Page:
Findings of a new study posted on medRxiv* preprint server depicted that fully vaccinated patients with systemic autoimmune rheumatic diseases (SARDs) harbor a lower propensity to developing long COVID symptoms compared to SARDs patients who are not fully vaccinated.
These results emphasize the importance of coronavirus disease 2019 (COVID-19) vaccination and illustrate the impact of immune responses during the acute phase of the severe acute respiratory syndrome coronavirus 2 (SARS-CoV-2) infection on the post-acute sequelae of COVID-19 (PASC) among SARD patients.
Post-acute sequelae of COVID-19, also referred to as long COVID or PASC, depends on the duration of persistence of symptoms in the acute phase of the viral infection. Some of these symptoms persist for at least a month after the acute infection, while others linger longer – a minimum of three months. Meanwhile, PASC affects 20-50% of COVID-19 patients.
The probability of developing PASC is influenced by the severity of the acute infection. Individuals with systemic autoimmune rheumatic diseases (SARDs) are at an increased risk of developing severe COVID-19. Additionally, due to the compromised immunity, this group of patients is likely to respond inadequately to vaccines, further accentuating their chances of developing PASC.
Symptoms of PASC include – fatigue, arthralgias, myalgias, anosmia, palpitations, cough, dyspnea, and impaired executive function. Altered immunity, together with immunosuppressive therapies, predisposes patients of SARD to develop severe acute COVID-19. However, the impact of vaccination status among SARD patients on the risk of developing PASC remains unclear.
This prospective study explored the impacts of vaccination status in reducing the risk of PASC in SARD patients.
The study was conducted in a multicenter healthcare facility (Mass General Brigham, MGB), including two tertiary hospitals, twelve community hospitals, and the associated outpatient centers in Massachusetts. A nasopharyngeal swab test or polymerase chain reaction (PCR)-confirmed SARS-CoV-2 infected individuals at least 18 years of age were selected between March 2020 to July 2022. All selected patients also had been diagnosed with rheumatic disease. SARD diagnoses were also reconfirmed.
Patients were deemed fully vaccinated if the date of diagnosis of SARS-CoV-2 infection was at least two weeks after completing the recommended vaccination schedule – as prescribed by the Centers for Disease Control and Prevention (CDC), United States. The CDC recommendations suggest – two doses of any messenger ribonucleic acid (mRNA) COVID-19 vaccine; two doses of mRNA-1273 (Moderna) or BNT162b2 (Pfizer-BioNTech), or a single dose of Ad26.COV2.S vaccine (Johnson & Johnson- Janssen).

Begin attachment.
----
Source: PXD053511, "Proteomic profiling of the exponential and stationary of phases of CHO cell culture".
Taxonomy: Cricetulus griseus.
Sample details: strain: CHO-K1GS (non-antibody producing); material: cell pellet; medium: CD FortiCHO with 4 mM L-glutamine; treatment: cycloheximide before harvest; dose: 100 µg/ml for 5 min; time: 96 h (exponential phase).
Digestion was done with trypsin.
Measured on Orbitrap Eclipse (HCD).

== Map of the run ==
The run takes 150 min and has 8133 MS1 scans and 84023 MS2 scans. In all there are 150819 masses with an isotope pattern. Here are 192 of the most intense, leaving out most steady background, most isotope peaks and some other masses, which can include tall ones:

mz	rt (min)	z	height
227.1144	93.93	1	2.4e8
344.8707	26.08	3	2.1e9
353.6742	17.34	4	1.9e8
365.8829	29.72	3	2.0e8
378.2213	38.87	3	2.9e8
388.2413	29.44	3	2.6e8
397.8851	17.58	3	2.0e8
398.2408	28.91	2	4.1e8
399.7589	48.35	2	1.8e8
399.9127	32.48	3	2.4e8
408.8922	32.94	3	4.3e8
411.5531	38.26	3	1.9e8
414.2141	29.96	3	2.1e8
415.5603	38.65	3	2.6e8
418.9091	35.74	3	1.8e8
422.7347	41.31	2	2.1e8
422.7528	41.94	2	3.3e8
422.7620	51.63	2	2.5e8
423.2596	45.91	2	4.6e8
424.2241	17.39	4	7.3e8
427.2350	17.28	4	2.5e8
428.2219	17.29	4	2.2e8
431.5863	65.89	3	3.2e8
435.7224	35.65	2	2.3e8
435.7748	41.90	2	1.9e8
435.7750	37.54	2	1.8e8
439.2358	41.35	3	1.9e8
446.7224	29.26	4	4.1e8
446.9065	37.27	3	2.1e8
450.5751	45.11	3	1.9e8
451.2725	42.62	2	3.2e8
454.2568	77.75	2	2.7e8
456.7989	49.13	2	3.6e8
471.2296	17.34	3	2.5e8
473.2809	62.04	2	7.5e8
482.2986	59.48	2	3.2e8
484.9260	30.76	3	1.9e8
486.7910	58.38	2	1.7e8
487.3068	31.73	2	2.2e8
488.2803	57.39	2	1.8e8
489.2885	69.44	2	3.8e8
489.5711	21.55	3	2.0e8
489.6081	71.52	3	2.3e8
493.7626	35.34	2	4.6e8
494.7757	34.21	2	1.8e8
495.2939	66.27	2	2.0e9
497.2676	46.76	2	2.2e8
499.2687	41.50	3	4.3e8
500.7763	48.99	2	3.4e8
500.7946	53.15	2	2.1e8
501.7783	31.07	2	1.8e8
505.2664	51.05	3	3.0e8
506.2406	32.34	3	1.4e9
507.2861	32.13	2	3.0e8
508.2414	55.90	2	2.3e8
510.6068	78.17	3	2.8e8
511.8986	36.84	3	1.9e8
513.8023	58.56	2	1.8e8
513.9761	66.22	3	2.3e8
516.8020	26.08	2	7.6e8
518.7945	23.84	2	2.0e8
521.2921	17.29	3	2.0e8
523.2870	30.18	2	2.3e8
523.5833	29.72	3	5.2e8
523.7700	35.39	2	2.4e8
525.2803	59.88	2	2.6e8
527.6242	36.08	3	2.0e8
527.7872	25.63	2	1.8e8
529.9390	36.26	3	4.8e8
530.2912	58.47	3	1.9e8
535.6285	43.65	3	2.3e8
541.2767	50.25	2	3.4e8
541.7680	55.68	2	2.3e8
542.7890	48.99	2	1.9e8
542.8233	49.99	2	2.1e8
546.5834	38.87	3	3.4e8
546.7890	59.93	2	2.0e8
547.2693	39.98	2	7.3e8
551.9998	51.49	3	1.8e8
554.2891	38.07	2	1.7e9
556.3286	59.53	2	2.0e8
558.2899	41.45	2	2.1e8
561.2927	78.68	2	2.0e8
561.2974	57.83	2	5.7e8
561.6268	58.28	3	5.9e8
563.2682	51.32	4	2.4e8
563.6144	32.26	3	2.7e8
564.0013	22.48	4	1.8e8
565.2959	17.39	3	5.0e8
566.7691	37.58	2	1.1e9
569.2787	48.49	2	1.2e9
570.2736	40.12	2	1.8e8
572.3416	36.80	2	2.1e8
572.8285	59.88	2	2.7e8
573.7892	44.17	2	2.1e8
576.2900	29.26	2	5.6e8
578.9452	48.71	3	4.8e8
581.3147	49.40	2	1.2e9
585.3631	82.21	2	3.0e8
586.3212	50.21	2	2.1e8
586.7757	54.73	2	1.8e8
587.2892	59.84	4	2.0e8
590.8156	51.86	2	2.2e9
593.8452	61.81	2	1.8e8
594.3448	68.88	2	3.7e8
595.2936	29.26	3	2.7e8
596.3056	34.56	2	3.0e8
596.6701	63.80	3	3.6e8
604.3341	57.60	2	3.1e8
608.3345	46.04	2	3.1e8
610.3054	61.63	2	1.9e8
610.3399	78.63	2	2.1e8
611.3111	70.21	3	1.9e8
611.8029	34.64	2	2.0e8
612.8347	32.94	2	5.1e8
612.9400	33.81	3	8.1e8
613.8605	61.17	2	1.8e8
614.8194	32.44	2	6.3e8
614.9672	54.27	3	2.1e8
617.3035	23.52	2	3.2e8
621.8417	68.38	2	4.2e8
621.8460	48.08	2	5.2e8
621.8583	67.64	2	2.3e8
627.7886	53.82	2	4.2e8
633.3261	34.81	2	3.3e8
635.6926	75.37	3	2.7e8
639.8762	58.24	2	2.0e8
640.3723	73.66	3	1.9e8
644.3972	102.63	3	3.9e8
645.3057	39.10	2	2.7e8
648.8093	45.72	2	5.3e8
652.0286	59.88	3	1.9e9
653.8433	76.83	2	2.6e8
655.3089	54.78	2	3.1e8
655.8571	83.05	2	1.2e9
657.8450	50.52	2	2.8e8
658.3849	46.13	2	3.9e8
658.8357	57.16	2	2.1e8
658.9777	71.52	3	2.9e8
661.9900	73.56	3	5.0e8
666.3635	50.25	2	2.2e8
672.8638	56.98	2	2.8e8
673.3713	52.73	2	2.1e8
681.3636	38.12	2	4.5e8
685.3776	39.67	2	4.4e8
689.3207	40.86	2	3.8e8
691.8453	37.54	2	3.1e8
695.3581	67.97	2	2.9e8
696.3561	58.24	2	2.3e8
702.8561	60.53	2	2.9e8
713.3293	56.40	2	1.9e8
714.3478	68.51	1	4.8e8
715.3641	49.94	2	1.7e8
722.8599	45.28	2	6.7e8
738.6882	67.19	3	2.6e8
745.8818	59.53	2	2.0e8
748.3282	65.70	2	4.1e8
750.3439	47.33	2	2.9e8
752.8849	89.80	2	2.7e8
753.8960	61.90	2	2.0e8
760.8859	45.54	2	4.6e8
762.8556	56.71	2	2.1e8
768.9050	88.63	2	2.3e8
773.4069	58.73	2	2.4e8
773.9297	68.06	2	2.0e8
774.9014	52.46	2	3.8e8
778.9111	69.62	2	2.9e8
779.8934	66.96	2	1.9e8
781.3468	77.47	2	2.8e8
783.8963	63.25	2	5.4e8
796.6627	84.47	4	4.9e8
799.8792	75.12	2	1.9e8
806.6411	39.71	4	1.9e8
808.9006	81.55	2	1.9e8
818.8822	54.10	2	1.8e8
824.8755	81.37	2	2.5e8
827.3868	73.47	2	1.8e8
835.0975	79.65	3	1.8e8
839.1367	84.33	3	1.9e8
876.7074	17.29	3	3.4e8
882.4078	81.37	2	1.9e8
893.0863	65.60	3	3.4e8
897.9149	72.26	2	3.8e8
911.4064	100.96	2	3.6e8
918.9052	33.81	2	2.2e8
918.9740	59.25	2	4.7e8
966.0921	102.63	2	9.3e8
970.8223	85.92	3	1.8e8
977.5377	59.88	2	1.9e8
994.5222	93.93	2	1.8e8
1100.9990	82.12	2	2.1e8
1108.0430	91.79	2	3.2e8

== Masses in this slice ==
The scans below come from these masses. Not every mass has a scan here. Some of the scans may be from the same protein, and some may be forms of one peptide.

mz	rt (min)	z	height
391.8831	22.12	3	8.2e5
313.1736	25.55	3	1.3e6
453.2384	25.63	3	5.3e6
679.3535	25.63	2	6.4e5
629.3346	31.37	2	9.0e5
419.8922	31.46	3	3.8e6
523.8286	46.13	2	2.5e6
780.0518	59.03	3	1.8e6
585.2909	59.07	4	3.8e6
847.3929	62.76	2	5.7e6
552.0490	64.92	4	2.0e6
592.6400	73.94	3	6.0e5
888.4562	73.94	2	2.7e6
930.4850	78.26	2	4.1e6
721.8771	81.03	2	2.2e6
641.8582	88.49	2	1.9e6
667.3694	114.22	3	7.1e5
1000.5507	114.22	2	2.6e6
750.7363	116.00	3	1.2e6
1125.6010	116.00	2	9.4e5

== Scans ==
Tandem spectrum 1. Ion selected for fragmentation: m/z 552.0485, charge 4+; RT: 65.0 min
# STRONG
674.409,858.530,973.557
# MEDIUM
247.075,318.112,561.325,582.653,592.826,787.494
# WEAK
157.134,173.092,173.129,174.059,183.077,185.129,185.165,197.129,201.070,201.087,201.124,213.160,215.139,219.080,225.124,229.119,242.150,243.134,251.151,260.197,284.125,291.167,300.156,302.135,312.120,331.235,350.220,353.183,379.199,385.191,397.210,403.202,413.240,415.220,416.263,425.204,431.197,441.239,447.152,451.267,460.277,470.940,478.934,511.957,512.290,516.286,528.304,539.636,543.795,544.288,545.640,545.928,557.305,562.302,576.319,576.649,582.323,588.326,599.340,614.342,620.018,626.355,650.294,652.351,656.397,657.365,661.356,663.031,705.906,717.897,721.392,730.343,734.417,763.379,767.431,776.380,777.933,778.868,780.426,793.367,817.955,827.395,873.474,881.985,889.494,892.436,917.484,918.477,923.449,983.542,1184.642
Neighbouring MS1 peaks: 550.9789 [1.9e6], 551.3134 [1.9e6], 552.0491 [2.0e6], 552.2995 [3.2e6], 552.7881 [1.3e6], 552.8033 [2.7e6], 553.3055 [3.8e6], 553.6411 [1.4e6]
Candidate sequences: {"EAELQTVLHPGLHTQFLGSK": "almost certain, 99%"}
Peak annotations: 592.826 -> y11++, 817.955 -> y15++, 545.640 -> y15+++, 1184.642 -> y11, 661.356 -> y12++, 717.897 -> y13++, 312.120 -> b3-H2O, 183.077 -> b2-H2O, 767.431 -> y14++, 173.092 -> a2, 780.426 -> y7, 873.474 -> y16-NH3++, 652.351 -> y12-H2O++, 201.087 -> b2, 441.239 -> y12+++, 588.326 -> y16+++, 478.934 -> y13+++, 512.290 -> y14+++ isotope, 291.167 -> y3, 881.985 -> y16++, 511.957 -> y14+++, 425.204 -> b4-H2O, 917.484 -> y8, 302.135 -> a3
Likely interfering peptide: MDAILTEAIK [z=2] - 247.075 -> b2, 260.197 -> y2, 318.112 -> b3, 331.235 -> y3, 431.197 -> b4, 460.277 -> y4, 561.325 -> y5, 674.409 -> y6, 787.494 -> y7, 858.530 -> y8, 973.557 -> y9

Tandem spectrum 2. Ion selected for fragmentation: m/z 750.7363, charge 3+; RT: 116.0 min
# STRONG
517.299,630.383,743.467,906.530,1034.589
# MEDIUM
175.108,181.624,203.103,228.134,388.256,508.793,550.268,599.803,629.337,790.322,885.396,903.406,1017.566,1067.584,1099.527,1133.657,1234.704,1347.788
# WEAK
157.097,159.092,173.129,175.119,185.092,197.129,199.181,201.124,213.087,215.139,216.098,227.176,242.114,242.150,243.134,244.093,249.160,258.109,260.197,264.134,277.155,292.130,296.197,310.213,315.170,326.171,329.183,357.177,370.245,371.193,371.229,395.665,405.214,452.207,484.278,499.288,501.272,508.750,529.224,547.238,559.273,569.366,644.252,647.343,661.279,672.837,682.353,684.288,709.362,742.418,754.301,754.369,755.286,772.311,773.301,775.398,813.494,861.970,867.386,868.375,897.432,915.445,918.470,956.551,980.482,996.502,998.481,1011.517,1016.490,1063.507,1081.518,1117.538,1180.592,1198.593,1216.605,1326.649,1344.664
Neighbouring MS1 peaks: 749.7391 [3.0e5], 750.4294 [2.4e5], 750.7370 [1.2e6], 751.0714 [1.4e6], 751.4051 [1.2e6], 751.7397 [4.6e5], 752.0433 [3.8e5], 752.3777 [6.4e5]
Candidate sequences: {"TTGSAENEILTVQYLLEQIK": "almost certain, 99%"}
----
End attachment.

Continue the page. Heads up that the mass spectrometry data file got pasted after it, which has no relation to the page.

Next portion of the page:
All the other patients were considered partially vaccinated or unvaccinated on the date of SARS-CoV-2 infection diagnosis (index date). SARDs were categorized as vasculitis, inflammatory arthritis, connective tissue disease, or other.
The participants were enrolled 28 days post a confirmed COVID-19 positive test result. Patients who had completed 90 days of the survey post-COVID-19 diagnosis were analyzed for the definition of SARD according to the WHO.
Out of the 280 patients analyzed, 41% had breakthrough SAR-CoV-2 infection, and the remaining (59%) had non-breakthrough SARS-CoV-2 infection (partially vaccinated or unvaccinated at the index date). Both these groups had similar demographics – gender, age, ethnicity, race, SARD category, and smoking status.
Most participants in both groups were females; the mean ages were comparable. Most of the patients had never smoked and were Whites. Further, the comorbidities were identical between the groups, except for obesity, which was more common in the non-breakthrough infection group.
Among SARD categories, inflammatory arthritis was the most common. Disease-modifying anti-rheumatic drugs (DMARDs), most frequently used during COVID-19 were – hydroxychloroquine, methotrexate, and mycophenolate. The most common targeted synthetic and biologic DMARDs were tumor necrosis factor (TNF) inhibitors, Janus-kinase inhibitors (JAK inhibitors), and anti-CD20 monoclonal antibodies.
Infections during the SARS-CoV-2 Omicron variant dominance (since December 2021), were more common among breakthrough COVID-19 infection patients. Further, patients with breakthrough infection suffered more from sore throat and nasal congestion or rhinorrhea and were given monoclonal antibodies or nirmatrelvir/ritonavir more often compared to those with non-breakthrough infection. Of note, the latter group mostly experienced joint pain, anosmia, and dysgeusia. Furthermore, non-breakthrough infection patients appeared to be hospitalized more frequently than breakthrough infection patients.
Both on day 28 and day 90, patients with breakthrough infections were found to be less likely to suffer from PASC. The time spent after the resolution of symptoms was 28.9 days more for the breakthrough group. In addition, this group had more days devoid of symptoms during the follow-up period.
Of note, the results of the questionnaire revealed less severe fatigue and pain in patients with breakthrough infections. The health-related quality of life and functional status scores were equivalent among the groups.
Patient-reported PASC – relating the overall health status, pain, functional status, fatigue, frequency of flares of the underlying SARD, and the timing of flares of SARD was also comparable amongst the groups.
Fully vaccinated SARD patients are at a lower risk for severe COVID-19 outcomes and harbor a lower predilection to developing PASC. Although vaccinated SARD patients are more prone to breakthrough infections, the risk of severe outcomes, as well as long COVID, are lower than those in unvaccinated SARD patients. However, the incidence of PASC persists in SARD patients despite vaccination; its severity, too, remains unaffected by the vaccination status.